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Strategic Insights: Think Before You Post: A Message to Those in Uniform

According to a Gallup poll conducted July 18-25, 2016, the 2016 presidential election campaign had set an inauspicious record: never before have so many Americans held such unfavorable views of each party’s presidential nominee. Among registered voters, 58 percent held negative views of both Donald Trump and Hillary Clinton. Social media platforms like Facebook and Twitter offer immediate and accessible venues for the average citizen to express their support or displeasure on a host of political topics, especially during an election year. For most citizens, that commentary is a natural extension of their freedom of expression, but for members of the U.S. military, it should represent a “no-fly zone.”

Recent research conducted at the National Defense University has uncovered some unsettling trends and questions about how well members of the military are adhering to the nonpartisan ethic.1 A survey conducted in December 2015 of U.S. military students attending the five colleges of the National Defense University and cadets attending the U.S. Military Academy examined the nature and extent of political expression by members of the military on social media. Among the least objectionable findings: while respondents’ nonmilitary friends were more politically active than their military friends, both active duty and retired military actively participate in multiple forms of political and partisan expression, from posting comments on political issues to “friending” political figures. Of much greater concern, is that a striking percentage of the 500+ individuals surveyed reported that their military friends, both active duty and retired, have used or shared insulting, rude, or disdainful comments directed against political leaders on social media networking sites.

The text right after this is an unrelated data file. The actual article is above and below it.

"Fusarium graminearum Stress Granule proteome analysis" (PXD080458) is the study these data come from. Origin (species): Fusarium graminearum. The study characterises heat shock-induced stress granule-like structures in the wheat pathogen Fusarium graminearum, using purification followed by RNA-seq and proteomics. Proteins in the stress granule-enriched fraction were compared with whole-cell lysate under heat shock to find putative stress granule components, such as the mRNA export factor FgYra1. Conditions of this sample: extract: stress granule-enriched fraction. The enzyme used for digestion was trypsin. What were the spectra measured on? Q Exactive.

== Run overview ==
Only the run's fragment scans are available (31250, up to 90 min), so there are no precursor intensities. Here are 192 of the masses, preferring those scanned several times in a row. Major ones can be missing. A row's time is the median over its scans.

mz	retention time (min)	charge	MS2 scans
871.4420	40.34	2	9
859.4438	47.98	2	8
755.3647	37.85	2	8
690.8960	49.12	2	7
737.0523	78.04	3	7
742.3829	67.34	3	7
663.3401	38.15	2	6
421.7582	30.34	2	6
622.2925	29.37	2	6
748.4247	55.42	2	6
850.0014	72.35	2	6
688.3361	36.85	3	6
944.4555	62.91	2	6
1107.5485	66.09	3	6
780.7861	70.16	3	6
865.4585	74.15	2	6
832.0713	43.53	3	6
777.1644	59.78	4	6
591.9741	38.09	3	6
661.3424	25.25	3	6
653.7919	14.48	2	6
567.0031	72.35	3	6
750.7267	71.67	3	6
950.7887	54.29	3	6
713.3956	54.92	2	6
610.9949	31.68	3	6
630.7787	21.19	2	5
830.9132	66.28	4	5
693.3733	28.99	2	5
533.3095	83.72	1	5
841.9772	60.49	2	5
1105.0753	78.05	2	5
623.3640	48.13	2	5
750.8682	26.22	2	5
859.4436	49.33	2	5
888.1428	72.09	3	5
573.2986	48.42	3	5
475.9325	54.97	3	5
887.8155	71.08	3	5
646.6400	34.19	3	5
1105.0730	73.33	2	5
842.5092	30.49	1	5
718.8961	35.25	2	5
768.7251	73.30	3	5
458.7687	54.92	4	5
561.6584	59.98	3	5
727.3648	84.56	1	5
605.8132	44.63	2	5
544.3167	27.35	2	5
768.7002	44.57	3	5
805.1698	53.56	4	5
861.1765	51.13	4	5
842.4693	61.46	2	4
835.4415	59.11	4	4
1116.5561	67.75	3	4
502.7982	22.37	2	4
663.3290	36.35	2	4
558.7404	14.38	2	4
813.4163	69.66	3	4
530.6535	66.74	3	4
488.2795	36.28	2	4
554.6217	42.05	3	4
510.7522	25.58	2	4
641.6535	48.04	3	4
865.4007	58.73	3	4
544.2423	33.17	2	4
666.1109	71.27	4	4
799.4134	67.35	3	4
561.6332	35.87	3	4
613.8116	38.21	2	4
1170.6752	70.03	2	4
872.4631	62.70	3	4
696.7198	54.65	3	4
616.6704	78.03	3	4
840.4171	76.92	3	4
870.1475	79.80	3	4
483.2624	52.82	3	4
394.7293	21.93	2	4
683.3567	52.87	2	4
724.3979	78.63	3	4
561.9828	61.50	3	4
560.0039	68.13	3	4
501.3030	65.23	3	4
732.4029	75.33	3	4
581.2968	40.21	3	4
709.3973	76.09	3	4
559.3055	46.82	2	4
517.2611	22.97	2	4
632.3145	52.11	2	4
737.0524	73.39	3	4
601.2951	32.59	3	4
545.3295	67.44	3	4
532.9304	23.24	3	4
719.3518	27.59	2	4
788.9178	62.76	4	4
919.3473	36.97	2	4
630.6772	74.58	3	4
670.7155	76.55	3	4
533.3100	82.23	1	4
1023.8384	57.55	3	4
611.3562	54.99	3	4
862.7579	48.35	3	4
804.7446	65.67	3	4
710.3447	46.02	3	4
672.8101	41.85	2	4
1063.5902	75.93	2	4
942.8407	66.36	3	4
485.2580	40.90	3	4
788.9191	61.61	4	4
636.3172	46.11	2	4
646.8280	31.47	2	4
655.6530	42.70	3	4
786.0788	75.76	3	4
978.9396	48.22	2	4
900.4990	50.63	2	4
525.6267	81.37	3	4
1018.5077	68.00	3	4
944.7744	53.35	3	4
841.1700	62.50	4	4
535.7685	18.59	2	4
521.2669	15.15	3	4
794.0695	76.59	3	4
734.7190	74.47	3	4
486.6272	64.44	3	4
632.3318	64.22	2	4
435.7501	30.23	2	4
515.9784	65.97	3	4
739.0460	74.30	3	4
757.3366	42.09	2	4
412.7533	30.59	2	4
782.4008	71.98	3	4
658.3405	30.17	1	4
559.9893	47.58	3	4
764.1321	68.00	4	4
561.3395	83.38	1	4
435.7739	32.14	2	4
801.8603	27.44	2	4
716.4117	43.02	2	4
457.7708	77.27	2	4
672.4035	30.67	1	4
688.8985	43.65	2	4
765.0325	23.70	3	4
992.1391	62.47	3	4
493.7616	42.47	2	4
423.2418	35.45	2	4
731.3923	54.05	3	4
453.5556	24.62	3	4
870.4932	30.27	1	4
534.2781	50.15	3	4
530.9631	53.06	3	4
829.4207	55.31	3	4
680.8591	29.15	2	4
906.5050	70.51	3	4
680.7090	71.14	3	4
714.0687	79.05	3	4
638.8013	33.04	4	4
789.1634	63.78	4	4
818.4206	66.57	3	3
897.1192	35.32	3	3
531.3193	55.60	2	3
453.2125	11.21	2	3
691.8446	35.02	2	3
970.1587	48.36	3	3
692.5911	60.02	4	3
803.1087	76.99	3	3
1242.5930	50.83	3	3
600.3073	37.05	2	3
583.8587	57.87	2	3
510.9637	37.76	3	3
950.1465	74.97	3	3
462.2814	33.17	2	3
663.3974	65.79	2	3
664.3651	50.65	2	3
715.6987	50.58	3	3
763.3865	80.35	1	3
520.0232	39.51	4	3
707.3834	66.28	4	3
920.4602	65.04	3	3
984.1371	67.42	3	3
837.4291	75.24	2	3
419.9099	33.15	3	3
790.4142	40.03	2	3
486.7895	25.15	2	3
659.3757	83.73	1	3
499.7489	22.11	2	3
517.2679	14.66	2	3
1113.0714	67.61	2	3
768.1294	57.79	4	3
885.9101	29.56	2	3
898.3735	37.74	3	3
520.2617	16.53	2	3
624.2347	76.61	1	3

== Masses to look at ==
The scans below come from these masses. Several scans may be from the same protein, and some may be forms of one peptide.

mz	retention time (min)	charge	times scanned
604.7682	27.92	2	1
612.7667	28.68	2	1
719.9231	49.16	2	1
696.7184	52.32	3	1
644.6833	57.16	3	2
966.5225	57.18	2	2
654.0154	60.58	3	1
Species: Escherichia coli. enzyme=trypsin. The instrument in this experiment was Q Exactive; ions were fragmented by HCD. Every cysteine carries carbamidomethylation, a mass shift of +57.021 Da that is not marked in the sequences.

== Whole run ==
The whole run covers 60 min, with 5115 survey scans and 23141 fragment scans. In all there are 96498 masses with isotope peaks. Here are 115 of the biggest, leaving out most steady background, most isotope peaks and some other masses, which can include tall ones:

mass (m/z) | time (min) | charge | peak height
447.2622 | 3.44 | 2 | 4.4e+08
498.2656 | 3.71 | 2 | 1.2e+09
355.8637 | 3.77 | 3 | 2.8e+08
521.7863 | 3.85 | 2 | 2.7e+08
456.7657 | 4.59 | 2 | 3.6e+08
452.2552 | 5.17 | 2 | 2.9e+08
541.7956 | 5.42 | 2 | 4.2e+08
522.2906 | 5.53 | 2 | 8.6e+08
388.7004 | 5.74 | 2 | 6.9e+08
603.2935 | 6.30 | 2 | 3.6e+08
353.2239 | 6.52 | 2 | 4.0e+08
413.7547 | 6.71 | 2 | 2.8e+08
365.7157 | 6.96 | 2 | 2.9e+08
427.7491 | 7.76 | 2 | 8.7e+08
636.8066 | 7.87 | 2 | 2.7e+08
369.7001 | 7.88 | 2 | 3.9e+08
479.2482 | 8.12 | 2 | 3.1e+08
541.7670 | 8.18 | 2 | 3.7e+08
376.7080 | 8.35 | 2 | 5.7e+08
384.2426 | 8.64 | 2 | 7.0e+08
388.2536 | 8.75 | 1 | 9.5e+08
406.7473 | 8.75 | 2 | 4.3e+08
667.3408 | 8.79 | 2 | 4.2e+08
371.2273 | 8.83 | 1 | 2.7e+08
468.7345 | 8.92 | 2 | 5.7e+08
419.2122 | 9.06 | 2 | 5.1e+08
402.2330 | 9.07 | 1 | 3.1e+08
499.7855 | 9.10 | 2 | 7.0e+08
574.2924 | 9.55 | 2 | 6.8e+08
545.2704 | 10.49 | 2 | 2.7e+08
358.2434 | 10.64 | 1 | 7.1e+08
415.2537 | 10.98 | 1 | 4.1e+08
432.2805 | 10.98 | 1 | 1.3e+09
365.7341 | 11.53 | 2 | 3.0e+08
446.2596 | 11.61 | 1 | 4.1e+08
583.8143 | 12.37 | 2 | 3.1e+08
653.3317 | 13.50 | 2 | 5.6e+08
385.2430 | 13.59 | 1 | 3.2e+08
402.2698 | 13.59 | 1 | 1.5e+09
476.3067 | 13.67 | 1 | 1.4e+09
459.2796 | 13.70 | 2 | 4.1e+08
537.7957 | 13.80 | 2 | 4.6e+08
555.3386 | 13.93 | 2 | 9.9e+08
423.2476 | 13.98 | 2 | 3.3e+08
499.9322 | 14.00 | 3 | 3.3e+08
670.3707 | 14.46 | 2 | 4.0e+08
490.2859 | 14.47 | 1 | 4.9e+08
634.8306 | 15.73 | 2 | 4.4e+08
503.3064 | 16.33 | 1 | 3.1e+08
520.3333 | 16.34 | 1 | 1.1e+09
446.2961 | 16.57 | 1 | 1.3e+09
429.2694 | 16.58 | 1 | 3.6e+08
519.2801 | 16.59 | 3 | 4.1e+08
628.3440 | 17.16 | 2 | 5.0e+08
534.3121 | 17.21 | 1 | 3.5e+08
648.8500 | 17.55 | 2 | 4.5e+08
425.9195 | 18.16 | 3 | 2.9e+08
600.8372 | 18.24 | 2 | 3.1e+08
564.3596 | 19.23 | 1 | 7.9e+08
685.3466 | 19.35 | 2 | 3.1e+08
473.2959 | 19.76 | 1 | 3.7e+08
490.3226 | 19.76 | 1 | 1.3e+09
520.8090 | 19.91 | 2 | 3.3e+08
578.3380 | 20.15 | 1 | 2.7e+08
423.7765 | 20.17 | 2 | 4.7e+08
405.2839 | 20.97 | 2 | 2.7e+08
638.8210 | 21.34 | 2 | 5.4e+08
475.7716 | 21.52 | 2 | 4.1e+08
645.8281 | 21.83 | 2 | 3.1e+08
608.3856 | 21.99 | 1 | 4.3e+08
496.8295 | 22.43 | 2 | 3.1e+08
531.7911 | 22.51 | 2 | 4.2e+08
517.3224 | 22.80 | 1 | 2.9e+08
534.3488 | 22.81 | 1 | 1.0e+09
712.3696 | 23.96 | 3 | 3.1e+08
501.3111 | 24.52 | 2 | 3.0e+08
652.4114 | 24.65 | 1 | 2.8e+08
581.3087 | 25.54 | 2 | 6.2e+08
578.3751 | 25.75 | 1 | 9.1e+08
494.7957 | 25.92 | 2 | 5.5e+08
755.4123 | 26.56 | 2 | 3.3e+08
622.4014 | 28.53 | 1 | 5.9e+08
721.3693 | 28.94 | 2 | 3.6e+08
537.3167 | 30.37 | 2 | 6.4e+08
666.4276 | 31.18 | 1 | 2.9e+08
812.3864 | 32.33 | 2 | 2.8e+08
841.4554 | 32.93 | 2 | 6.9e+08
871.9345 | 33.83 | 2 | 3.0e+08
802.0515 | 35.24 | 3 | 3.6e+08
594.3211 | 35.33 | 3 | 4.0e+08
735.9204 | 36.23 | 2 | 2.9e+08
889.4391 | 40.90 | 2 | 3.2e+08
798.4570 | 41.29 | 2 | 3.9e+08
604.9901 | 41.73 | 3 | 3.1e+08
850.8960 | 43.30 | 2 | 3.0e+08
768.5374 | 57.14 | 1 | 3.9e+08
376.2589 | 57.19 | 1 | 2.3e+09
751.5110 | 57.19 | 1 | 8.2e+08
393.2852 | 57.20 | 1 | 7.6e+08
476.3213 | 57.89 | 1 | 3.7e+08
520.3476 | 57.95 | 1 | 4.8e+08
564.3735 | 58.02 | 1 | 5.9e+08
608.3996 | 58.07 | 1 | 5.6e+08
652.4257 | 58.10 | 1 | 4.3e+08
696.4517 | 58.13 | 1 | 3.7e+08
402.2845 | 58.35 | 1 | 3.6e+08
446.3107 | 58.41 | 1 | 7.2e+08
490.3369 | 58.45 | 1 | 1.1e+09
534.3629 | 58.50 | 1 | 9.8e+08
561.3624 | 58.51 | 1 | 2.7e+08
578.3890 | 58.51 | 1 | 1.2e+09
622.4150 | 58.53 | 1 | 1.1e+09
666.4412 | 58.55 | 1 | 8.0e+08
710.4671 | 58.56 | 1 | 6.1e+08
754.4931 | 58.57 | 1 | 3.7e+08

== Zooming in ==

The role that retired military officers should play in political discourse remains up for debate, as evident by Lieutenant General (Ret.) Michael T. Flynn and General (Ret.) John R. Allen’s political endorsements at the Republican and Democratic National Conventions and their subsequent rebuke by General (Ret.) Martin E. Dempsey. The constraints for active duty members of the military are less debatable. The Department of Defense affords service members considerable latitude in expressing their political views, as long as it is clear their views do not imply an official endorsement by the military. Nonetheless, Department of Defense Directive 1344.10 addresses political activity in the military, providing a list of do’s and don’ts, and Article 88 of the Uniformed Code of Military Justice prohibits officers from using contemptuous words against elected officials.

Despite those guidelines, 35 percent of those surveyed indicated their active duty friends have made or shared inappropriate social media posts about specific elected leaders; 50 percent indicated their active duty friends have disparaged politicians running for office; and 34 percent reported observing the same behavior by their active duty friends directed against the President. These findings not only represent a departure from the long-standing norm of nonpartisanship in the military, but also reveal a lack of decorum and deference to civilian authority by those in uniform. Sure, respondents indicated their civilian friends were twice as likely to post or share rude commentary against elected leaders than their active duty military friends, but civilians have the unambiguous right to do so. Those in uniform do not.

The suggestion that the social media activities of military members are personal in nature misses the mark. The majority of service members’ social media pages are adorned with photos of themselves in uniform and other unmistakable connections to their military service, and as many businesses and nonmilitary organizations increasingly warn their employees, social media is fundamentally a public sphere. Moreover, unlike a private discussion with friends and family, political commentary on social media—the modern day town square—becomes a written, lasting record with an exponentially vast public reach, as friends of friends continue to share or pass on an original post or comment.